Heat: How to Stop the Planet Burning by George Monbiot
This is an extract from the Preface of George Monbiot's Heat: How we can stop the planet burning (reproduced with the kind permission of the publisher) In addition, below we also produce the Introduction to the book.
You might have expected me to welcome the Stern report, because in important respects it appears to chime with the message of this book. I did, at first. But the more I have thought about it, the less I like it. The biggest problem is this: that the calculations Stern uses are nonsensical. On one side of the equation are the costs of investing in new technologies (or not investing in old ones) in order to prevent emissions from rising above his chosen level. On the other side are the costs of climate change. Some of these are financial - food prices could rise, for example; sea walls will need to be built. But most of them take the form of costs which have hitherto been regarded as incalculable: the destruction of ecosystems and human communities; the displacement of people from their homes; disease and death. All these costs are thrown together by Sir Nicholas with a formula he calls "equivalent to a reduction in consumption", to which he then attaches a price.
Stern explains that this "consumption" involves not just the consumption of goods we might buy from the supermarket, but also the consumption of "education, health and the environment." He admits that this formula "raises profound difficulties", especially the "challenge of expressing health (including mortality) and environmental quality in terms of income". But then he uses it anyway. The global disaster unleashed by a 5-6° rise in temperature is "equivalent to a reduction in consumption" of 5-20%.
In what way is it equivalent? It is true that as people begin to starve they will consume less, in both the broad and narrow senses. It is also true that when they die they cease to consume altogether. I can accept that a unit of measurement, which allows us to compare the human costs of different spending decisions, might be necessary. But Stern's unit (a reduction in consumption) incorporates everything from the price of eggs to the pain of bereavement. He then translates it into a "social cost of carbon", measured in dollars. He has, in other words, put a price on human life. Worse still, he has ensured that this price is lost among the other prices: when we read that the "social cost of carbon" is $30 a tonne, we don't know - unless we read the whole report - how much of this is made of human lives.
This then leads to a disastrous consequence of Stern's methodology, unintended but surely obvious. Stern's report shows that the dollar losses of failing to prevent a high degree of global warming outweigh the dollar savings arising from not taking action. It therefore makes economic sense to try to prevent runaway climate change. But what if the result had been different? What if he had discovered that the profits accruing from burning more fossil fuels exceeded the social cost of carbon? We would then find that it makes economic sense to kill people.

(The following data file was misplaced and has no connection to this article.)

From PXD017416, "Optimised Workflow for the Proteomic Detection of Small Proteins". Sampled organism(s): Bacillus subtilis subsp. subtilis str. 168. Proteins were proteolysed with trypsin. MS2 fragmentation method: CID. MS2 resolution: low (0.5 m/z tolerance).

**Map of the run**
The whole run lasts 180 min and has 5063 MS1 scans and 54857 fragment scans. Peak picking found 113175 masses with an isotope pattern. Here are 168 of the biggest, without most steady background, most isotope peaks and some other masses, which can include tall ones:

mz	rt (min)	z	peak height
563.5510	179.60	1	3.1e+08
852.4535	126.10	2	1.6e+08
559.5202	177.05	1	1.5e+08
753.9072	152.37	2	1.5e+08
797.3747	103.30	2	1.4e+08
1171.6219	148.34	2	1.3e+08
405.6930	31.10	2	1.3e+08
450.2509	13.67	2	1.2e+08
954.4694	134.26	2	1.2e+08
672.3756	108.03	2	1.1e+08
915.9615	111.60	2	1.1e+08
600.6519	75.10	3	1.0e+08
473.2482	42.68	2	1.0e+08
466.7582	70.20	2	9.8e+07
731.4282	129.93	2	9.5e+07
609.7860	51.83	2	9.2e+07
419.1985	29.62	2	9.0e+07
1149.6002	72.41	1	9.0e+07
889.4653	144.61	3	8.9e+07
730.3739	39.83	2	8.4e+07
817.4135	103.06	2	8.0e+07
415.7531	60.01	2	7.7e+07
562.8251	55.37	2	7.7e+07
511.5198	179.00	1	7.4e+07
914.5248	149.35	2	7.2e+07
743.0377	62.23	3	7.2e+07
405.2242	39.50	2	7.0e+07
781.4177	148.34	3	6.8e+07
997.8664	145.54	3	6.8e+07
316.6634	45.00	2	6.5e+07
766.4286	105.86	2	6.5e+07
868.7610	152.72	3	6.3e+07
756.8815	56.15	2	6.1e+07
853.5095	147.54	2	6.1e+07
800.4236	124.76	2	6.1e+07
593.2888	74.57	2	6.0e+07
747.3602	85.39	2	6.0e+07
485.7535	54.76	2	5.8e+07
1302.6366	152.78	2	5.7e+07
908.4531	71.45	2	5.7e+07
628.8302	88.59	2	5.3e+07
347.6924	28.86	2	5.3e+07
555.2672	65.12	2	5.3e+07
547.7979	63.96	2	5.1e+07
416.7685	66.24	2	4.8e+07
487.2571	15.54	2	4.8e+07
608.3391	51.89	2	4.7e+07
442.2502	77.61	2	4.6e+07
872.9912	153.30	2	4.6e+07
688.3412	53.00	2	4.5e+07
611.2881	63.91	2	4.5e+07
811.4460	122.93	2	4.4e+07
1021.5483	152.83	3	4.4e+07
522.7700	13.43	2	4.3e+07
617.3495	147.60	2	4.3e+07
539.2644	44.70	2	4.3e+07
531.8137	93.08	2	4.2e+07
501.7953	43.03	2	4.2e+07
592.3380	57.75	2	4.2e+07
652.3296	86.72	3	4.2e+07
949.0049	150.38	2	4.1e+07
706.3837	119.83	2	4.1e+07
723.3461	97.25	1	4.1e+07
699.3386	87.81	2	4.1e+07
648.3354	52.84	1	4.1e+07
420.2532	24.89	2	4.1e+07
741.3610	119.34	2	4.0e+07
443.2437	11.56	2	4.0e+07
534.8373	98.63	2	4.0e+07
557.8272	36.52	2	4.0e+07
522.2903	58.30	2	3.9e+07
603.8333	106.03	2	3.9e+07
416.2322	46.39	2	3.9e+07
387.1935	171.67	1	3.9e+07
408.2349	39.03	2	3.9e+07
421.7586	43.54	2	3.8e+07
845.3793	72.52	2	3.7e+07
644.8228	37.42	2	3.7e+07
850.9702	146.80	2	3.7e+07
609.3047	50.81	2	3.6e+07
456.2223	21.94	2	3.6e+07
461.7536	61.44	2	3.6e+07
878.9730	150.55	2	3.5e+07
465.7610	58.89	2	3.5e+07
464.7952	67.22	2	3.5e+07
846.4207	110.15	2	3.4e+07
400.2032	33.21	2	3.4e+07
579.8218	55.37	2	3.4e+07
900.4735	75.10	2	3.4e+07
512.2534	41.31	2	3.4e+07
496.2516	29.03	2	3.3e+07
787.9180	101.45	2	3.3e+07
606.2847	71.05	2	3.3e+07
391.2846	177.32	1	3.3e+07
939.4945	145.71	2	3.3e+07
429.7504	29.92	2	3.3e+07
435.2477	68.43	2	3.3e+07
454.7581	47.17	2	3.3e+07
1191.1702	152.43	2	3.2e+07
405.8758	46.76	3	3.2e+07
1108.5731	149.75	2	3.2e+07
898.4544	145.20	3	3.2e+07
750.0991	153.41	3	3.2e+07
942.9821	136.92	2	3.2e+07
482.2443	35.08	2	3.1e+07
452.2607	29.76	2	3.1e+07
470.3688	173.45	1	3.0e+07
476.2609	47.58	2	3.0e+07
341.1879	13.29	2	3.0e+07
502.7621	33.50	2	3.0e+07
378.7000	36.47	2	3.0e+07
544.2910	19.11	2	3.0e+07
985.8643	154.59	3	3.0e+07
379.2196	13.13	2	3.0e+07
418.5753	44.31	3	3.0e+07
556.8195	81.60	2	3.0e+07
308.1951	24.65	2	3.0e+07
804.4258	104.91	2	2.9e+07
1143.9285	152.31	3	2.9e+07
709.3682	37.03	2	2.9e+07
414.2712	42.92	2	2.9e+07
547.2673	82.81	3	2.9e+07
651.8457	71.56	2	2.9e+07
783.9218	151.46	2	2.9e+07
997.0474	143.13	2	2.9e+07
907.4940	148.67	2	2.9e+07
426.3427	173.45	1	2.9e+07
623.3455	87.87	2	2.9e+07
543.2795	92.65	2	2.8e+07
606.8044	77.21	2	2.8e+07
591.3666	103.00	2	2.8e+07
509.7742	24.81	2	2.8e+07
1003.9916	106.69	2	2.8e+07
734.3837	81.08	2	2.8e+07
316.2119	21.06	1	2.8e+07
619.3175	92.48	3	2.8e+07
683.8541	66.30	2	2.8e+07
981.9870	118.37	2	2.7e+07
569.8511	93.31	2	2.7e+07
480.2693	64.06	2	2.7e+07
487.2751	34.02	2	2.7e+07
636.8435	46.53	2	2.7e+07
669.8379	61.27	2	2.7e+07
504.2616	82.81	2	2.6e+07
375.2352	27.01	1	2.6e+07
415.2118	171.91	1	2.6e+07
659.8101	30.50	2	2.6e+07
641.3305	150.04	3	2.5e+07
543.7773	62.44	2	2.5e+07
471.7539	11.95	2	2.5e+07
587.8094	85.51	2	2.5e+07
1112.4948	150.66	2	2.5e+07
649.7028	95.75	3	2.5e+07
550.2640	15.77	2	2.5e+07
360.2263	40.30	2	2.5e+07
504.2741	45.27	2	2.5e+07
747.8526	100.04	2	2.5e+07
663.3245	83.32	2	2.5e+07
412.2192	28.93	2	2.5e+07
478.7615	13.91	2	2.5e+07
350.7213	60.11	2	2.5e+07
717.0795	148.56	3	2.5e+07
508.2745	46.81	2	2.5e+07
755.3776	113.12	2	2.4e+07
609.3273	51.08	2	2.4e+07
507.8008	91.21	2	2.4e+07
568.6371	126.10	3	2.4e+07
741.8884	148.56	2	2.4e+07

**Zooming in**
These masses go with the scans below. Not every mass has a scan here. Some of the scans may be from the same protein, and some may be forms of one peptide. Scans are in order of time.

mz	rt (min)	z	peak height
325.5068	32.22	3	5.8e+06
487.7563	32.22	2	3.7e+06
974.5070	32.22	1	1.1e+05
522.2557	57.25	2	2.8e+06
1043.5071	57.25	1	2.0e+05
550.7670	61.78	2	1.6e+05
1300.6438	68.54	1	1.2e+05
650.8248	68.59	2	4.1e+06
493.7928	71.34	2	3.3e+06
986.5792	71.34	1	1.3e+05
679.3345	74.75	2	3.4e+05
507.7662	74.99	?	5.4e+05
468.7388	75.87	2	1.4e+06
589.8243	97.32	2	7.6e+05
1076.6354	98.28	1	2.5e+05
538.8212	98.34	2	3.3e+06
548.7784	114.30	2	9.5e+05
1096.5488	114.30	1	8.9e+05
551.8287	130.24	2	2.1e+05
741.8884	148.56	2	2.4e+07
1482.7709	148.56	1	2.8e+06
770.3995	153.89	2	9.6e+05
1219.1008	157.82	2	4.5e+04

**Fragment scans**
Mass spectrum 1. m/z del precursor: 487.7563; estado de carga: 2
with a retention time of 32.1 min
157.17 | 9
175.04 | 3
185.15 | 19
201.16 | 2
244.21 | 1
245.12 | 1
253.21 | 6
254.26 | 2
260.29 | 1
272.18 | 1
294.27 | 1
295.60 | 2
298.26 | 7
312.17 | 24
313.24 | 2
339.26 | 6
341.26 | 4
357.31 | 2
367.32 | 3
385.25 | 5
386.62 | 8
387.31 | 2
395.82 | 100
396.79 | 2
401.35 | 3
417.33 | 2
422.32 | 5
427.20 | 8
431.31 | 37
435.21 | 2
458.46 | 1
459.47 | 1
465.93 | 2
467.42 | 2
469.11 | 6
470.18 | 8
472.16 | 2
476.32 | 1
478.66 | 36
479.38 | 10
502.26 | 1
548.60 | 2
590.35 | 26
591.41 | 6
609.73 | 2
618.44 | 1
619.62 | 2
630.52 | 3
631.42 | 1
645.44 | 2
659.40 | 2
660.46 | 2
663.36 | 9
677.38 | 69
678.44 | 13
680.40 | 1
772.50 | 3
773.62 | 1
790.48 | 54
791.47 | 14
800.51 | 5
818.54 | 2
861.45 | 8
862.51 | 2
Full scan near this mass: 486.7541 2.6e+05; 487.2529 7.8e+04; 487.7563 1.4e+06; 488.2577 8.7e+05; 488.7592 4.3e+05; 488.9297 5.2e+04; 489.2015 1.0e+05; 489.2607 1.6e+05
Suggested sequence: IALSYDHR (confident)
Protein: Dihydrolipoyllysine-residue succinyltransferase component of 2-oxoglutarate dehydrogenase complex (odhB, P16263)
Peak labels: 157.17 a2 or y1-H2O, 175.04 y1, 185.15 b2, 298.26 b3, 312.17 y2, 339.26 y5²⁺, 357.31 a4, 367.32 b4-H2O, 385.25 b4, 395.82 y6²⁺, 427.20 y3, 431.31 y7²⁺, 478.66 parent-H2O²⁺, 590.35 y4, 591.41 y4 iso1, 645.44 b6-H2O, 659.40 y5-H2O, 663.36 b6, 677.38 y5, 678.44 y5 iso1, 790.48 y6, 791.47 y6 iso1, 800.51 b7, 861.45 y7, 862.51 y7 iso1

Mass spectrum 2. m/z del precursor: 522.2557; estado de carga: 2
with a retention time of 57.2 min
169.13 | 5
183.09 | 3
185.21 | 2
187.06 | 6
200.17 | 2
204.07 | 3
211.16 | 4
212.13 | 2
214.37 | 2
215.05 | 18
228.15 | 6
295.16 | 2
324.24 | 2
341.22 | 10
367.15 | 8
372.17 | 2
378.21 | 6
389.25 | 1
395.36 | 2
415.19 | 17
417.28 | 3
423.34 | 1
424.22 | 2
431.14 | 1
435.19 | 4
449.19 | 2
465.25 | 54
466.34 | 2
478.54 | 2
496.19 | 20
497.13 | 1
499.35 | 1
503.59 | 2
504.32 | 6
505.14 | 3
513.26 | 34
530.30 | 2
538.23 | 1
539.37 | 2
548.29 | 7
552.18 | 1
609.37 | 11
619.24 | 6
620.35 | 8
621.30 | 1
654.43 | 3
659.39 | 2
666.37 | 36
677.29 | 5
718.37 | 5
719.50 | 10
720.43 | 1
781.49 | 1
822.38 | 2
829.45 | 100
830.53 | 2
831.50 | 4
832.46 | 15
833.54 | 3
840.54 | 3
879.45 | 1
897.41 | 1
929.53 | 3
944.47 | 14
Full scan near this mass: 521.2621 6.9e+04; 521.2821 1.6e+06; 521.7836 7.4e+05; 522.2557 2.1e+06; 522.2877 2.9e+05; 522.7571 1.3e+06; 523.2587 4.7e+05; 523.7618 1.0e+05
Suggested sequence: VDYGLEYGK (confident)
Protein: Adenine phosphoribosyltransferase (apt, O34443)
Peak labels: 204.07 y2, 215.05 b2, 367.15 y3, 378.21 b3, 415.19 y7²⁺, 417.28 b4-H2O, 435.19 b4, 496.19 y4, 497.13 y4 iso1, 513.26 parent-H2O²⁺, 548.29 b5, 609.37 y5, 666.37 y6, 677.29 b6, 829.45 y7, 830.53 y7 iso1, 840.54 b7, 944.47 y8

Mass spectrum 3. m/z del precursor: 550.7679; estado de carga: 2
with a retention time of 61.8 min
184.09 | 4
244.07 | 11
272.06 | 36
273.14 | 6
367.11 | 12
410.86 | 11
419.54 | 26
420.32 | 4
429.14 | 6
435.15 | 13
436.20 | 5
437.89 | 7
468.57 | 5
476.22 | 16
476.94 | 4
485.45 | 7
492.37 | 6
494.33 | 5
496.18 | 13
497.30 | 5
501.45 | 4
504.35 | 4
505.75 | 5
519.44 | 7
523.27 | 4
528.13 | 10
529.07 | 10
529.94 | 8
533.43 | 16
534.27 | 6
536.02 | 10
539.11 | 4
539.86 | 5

That sounds ridiculous. But it was, in effect, the conclusion of another report commissioned by the British government, and written by the former chief executive of British Airways, Sir Rod Eddington. Sir Rod was asked to advise the government on the links between transport and the UK’s economic growth. He found that even when the costs of climate change, as calculated by Sir Nicholas, are taken into account, the total costs of expanding the UK's airports and road networks are lower than the amount of money to be made. Though he never spelt it out in these terms (I can find no evidence in his report that he has even understood the implications), Eddington discovered that it makes economic sense for people to die in order that we can travel more.
Those who will feel most of the costs of climate change do not live in the United Kingdom. The people of the tropics will be hit hardest, particularly the people living in habitats that are already marginal in terms of food production. Hardly any of the benefits of improving the UK's transport networks accrue to the Ethiopians or the Malawians. They suffer only the costs. Eddington has decided that it makes economic sense for other people to die, in order that we can travel more freely. I do not believe we have the right to make that decision.
The god thou servest is thine own appetite.
Doctor Faustus, Act II, Scene 11
Two things prompted me to write this book. The first was something that happened in May 2005, in a lecture hall in London. I had given a talk about climate change, during which I had argued that there was little chance of preventing runaway global warming unless greenhouse gases were cut by 80 per cent. The third question stumped me.
'When you get your 80 per cent cut, what will this country look like?"
I hadn't thought about it. Nor could I think of a good reason why I hadn't thought about it. But a few rows from the front sat one of the environmentalists I admire and fear most, a man called Mayer Hillman. I admire him because he says what he believes to be true and doesn't care about the consequences. I fear him because his life is a mirror in which the rest of us see our hypocrisy.
"That's such an easy question I'll ask Mayer to answer it."
He stood up. He is 75, but looks about 50, perhaps because he goes everywhere by bicycle. He is small and thin and fit-looking, and he throws his chest out and holds his arms to his sides when he speaks, as if standing to attention. He was smiling. I could see he was going to say something outrageous.